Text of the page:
Jenny: A Little Bronze Inkpot

Perhaps it was that feeling of coming to the end of a thing which took his thoughts away to the beginning of it all. He could not tell himself what was ending, or if it was just moonshine fancy; the beginning was a muddle, little more than a blur of moonshine itself. But there was one night, nearly over thirteen years ago, that stood clear in Artos' memory, and he found himself then so vividly that for a moment he did not remember it was only a memory.

It had been a hard day, a long march into Venta, with the sleet squall driving at them all the while, dropping away only at the end of it into a cold, hard evening with the lights in the western sky early doused and the torches guttering wildly. It had been the night, he reflected, that the Guttersnipe had come into their company. But before that he had found himself saddle-stiff, folding up on his couch, staring into the heart of a newly-lit brazier in his uncle's quarters. The draughts had snaked along the tent floor and whistled in the cracks of the fabric, making a dismal sound. He had sat there, cold and stiff, waiting for a glass of wine to warm his insides with, going far away within himself meanwhile. And it must have been the bleakness of the march which had prompted him to such thoughts, for he rarely thought about it ever. He found himself thinking about that muddled blur of moonshine which was his earliest memory, and his uncle's face. But the one face he wanted to see continued to elude him, and perhaps that was why he said suddenly, a little more harshly than he meant to, "Did she regret it?"

He had been aware of his uncle checking in the act of unpacking a little bronze inkpot, but he did not lift his own gaze from the brilliancy of the fire. A stillness took the room; he was aware of his uncle's eyes on him, and of the tinsly sound of the little logs in the brazier, and of the moan of the wind without.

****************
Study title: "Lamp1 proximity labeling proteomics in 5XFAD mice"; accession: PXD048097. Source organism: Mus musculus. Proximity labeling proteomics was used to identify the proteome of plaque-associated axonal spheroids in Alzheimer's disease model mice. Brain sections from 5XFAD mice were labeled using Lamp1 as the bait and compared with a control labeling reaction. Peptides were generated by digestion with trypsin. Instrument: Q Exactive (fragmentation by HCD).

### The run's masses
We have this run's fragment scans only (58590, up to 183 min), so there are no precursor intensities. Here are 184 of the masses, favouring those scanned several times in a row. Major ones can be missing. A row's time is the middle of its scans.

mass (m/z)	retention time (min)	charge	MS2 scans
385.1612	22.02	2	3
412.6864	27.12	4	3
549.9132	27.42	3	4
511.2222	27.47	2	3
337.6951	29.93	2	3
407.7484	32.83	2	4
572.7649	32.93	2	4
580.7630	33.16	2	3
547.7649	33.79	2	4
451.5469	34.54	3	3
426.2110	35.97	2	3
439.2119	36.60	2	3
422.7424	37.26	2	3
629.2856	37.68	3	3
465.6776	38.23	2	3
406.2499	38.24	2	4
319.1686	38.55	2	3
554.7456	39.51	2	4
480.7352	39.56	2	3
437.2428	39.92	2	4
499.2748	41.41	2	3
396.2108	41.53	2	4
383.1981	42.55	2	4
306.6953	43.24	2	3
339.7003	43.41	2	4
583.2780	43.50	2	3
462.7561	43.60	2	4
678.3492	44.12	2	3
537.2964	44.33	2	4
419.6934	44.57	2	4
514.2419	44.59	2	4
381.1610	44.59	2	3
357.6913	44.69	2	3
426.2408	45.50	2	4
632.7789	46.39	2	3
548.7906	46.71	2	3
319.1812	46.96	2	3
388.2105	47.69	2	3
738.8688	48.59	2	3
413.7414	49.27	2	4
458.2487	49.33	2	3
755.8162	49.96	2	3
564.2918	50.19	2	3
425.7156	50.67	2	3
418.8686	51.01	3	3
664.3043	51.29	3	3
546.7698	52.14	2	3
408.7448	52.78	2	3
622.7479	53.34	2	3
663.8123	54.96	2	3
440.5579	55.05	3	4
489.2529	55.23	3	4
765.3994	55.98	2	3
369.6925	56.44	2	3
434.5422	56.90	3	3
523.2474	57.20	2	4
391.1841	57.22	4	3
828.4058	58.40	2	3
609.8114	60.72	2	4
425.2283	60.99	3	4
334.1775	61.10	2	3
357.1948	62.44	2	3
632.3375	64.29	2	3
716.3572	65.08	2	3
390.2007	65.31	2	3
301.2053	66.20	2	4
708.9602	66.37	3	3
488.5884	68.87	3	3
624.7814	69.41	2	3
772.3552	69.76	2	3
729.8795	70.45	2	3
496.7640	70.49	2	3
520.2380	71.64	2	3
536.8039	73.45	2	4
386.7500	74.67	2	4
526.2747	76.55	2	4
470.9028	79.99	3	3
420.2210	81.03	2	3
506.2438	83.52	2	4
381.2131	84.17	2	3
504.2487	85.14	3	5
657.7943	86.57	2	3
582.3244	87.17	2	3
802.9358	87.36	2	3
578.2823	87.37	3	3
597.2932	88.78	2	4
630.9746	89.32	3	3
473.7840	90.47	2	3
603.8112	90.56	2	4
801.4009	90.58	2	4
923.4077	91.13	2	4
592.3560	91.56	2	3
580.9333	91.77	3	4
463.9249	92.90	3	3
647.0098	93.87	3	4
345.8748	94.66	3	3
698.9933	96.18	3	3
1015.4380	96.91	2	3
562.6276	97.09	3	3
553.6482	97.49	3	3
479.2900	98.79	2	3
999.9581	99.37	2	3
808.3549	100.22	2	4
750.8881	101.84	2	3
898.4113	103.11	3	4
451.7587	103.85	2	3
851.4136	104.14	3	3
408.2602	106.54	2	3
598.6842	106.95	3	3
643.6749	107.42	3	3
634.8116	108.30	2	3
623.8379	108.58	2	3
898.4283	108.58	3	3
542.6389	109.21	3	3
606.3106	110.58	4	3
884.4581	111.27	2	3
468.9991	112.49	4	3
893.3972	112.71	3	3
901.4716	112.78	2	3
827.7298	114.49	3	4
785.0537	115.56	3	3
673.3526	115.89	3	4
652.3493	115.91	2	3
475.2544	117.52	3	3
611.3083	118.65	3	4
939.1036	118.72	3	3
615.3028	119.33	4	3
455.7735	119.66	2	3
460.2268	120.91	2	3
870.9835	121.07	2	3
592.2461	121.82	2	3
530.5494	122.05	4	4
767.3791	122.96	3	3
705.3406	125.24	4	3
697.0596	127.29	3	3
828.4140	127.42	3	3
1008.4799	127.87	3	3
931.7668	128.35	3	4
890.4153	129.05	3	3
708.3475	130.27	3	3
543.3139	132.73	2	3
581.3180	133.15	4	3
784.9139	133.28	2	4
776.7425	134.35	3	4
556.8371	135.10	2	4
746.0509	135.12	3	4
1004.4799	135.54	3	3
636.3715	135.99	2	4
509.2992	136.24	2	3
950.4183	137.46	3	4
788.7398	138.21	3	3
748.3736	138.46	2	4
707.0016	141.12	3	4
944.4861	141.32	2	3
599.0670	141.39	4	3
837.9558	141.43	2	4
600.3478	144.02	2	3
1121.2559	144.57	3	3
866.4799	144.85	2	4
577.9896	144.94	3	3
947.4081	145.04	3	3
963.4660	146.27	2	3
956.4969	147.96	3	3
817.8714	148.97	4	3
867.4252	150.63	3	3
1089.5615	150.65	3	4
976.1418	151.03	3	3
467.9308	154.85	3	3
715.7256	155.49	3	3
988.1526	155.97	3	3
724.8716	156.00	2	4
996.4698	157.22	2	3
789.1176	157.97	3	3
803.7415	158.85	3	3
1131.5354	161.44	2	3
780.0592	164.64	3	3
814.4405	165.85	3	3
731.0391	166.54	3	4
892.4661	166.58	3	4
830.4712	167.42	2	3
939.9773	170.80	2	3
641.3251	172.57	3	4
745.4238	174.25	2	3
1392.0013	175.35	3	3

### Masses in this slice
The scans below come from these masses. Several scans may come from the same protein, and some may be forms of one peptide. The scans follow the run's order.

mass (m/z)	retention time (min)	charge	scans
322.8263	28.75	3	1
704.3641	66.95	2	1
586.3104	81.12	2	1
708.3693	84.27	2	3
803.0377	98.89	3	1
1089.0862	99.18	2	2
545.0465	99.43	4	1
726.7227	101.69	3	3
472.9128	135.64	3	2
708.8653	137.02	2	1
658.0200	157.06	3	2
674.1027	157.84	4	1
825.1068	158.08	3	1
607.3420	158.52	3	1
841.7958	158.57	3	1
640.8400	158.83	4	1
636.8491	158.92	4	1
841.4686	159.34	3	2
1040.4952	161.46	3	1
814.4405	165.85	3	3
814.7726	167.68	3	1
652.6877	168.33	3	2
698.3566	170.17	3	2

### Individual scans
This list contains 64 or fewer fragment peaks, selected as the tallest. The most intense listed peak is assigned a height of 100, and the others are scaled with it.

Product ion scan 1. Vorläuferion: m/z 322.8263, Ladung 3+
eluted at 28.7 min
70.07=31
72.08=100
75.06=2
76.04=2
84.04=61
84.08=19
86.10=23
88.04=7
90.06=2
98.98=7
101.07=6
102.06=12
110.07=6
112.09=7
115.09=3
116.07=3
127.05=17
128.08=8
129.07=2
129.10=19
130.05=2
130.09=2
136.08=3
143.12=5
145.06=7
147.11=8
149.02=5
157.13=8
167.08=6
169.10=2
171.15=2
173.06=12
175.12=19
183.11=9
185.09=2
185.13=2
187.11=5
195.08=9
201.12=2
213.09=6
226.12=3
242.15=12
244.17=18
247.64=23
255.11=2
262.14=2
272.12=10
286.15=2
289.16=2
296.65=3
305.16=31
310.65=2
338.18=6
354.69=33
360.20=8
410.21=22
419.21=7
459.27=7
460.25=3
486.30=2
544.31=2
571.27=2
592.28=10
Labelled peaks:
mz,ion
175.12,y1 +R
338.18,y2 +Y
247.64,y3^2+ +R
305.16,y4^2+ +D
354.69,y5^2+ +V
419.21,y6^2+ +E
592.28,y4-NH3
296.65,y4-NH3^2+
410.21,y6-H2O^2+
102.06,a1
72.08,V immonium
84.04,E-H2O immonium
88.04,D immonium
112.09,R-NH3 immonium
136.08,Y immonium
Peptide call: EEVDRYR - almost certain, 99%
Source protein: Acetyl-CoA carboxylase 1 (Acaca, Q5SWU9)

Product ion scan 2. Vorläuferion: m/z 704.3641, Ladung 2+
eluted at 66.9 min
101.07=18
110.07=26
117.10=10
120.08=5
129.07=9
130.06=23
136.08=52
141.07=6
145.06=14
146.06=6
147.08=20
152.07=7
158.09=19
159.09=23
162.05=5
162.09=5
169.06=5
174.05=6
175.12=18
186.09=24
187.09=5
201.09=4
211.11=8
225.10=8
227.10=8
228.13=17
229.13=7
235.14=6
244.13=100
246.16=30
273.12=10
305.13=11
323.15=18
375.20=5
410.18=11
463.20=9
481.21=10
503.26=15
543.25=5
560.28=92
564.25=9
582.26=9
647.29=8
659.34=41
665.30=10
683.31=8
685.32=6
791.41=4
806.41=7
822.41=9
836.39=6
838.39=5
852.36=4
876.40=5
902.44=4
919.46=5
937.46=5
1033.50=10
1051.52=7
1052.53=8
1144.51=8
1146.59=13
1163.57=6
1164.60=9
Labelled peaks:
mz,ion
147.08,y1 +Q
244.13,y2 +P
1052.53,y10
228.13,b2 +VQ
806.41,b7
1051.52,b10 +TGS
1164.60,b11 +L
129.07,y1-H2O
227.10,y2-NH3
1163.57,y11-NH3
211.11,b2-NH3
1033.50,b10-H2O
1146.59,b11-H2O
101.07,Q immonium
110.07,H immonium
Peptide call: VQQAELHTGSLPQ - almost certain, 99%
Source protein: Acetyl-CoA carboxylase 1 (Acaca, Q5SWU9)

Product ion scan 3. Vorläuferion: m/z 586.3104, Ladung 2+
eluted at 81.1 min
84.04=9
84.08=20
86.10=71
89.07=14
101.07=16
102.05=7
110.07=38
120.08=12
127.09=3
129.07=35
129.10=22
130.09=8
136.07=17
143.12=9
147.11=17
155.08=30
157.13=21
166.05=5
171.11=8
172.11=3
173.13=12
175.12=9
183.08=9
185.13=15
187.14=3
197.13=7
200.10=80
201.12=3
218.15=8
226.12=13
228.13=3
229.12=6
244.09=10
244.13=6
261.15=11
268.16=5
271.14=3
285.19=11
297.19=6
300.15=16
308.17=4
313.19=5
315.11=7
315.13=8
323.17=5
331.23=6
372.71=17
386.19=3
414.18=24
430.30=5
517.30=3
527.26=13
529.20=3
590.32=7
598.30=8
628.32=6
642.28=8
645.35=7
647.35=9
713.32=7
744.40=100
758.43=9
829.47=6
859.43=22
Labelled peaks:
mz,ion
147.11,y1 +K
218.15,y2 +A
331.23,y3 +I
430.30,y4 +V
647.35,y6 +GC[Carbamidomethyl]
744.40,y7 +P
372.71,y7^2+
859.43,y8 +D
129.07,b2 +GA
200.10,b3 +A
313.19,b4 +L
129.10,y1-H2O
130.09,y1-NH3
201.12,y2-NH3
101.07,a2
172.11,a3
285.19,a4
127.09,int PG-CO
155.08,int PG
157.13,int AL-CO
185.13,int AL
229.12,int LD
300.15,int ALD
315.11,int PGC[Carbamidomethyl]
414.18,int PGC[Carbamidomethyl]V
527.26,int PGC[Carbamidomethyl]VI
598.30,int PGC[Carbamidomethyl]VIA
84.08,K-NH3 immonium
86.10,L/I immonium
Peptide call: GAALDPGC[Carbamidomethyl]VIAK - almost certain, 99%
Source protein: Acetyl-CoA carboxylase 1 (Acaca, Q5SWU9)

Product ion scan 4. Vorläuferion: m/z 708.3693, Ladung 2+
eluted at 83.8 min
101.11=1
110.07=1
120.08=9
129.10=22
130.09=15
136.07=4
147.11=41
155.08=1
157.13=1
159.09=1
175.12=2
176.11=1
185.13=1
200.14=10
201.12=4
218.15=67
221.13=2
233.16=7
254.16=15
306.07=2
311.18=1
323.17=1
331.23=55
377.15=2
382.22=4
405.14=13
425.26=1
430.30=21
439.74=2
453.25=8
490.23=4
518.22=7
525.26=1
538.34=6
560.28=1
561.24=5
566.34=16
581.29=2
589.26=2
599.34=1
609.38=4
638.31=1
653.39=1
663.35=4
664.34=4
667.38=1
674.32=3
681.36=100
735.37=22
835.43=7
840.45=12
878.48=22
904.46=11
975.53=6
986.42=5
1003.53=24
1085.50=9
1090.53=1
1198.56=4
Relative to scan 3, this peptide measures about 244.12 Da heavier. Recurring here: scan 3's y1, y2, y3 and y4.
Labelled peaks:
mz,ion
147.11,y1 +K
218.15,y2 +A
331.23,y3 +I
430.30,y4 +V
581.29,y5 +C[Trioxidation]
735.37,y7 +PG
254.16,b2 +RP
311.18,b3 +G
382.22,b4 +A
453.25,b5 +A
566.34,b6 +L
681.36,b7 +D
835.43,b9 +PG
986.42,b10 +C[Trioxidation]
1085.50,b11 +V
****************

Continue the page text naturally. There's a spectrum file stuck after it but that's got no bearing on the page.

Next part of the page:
"Perhaps," his uncle said finally. "But not you, I think."

He had looked up sharply then, for though it had surprised him, it had been what he had wanted to hear. His uncle had been looking at the fire, a small, wry smile at the corner of his mouth. Artos had been aware without really looking that he was still holding the inkpot, and that it was a little dragon - and that he held it somewhat tenderly.

"I do not remember," Artos had said, as though it had mattered.

And his uncle had asked gently, "Do you mind much, the not remembering?"

He had shrugged. It was not a thing that he wanted; he knew no lack to life. But he thought it was a thing he would like to be able to remember, to remember something other than the muddled blur of moonshine. But she had regretted it, that woman with the face he could not remember, and she had made things right as best she could. And then he had wondered, as his uncle had left him to his thoughts, if ever word got to her of him, and of all he did, and if in some secret place where none but God would ever hear, she told herself, "That is my son."

The Guttersnipe's gentle voice broke through his thoughts. "Is it a good sort of love you're in?"

He came back to himself, finding himself staring at the little bronze inkpot that stood upon his desk, and he saw that it was a dragon. "I...have never been sure," he said, and he took up his pen.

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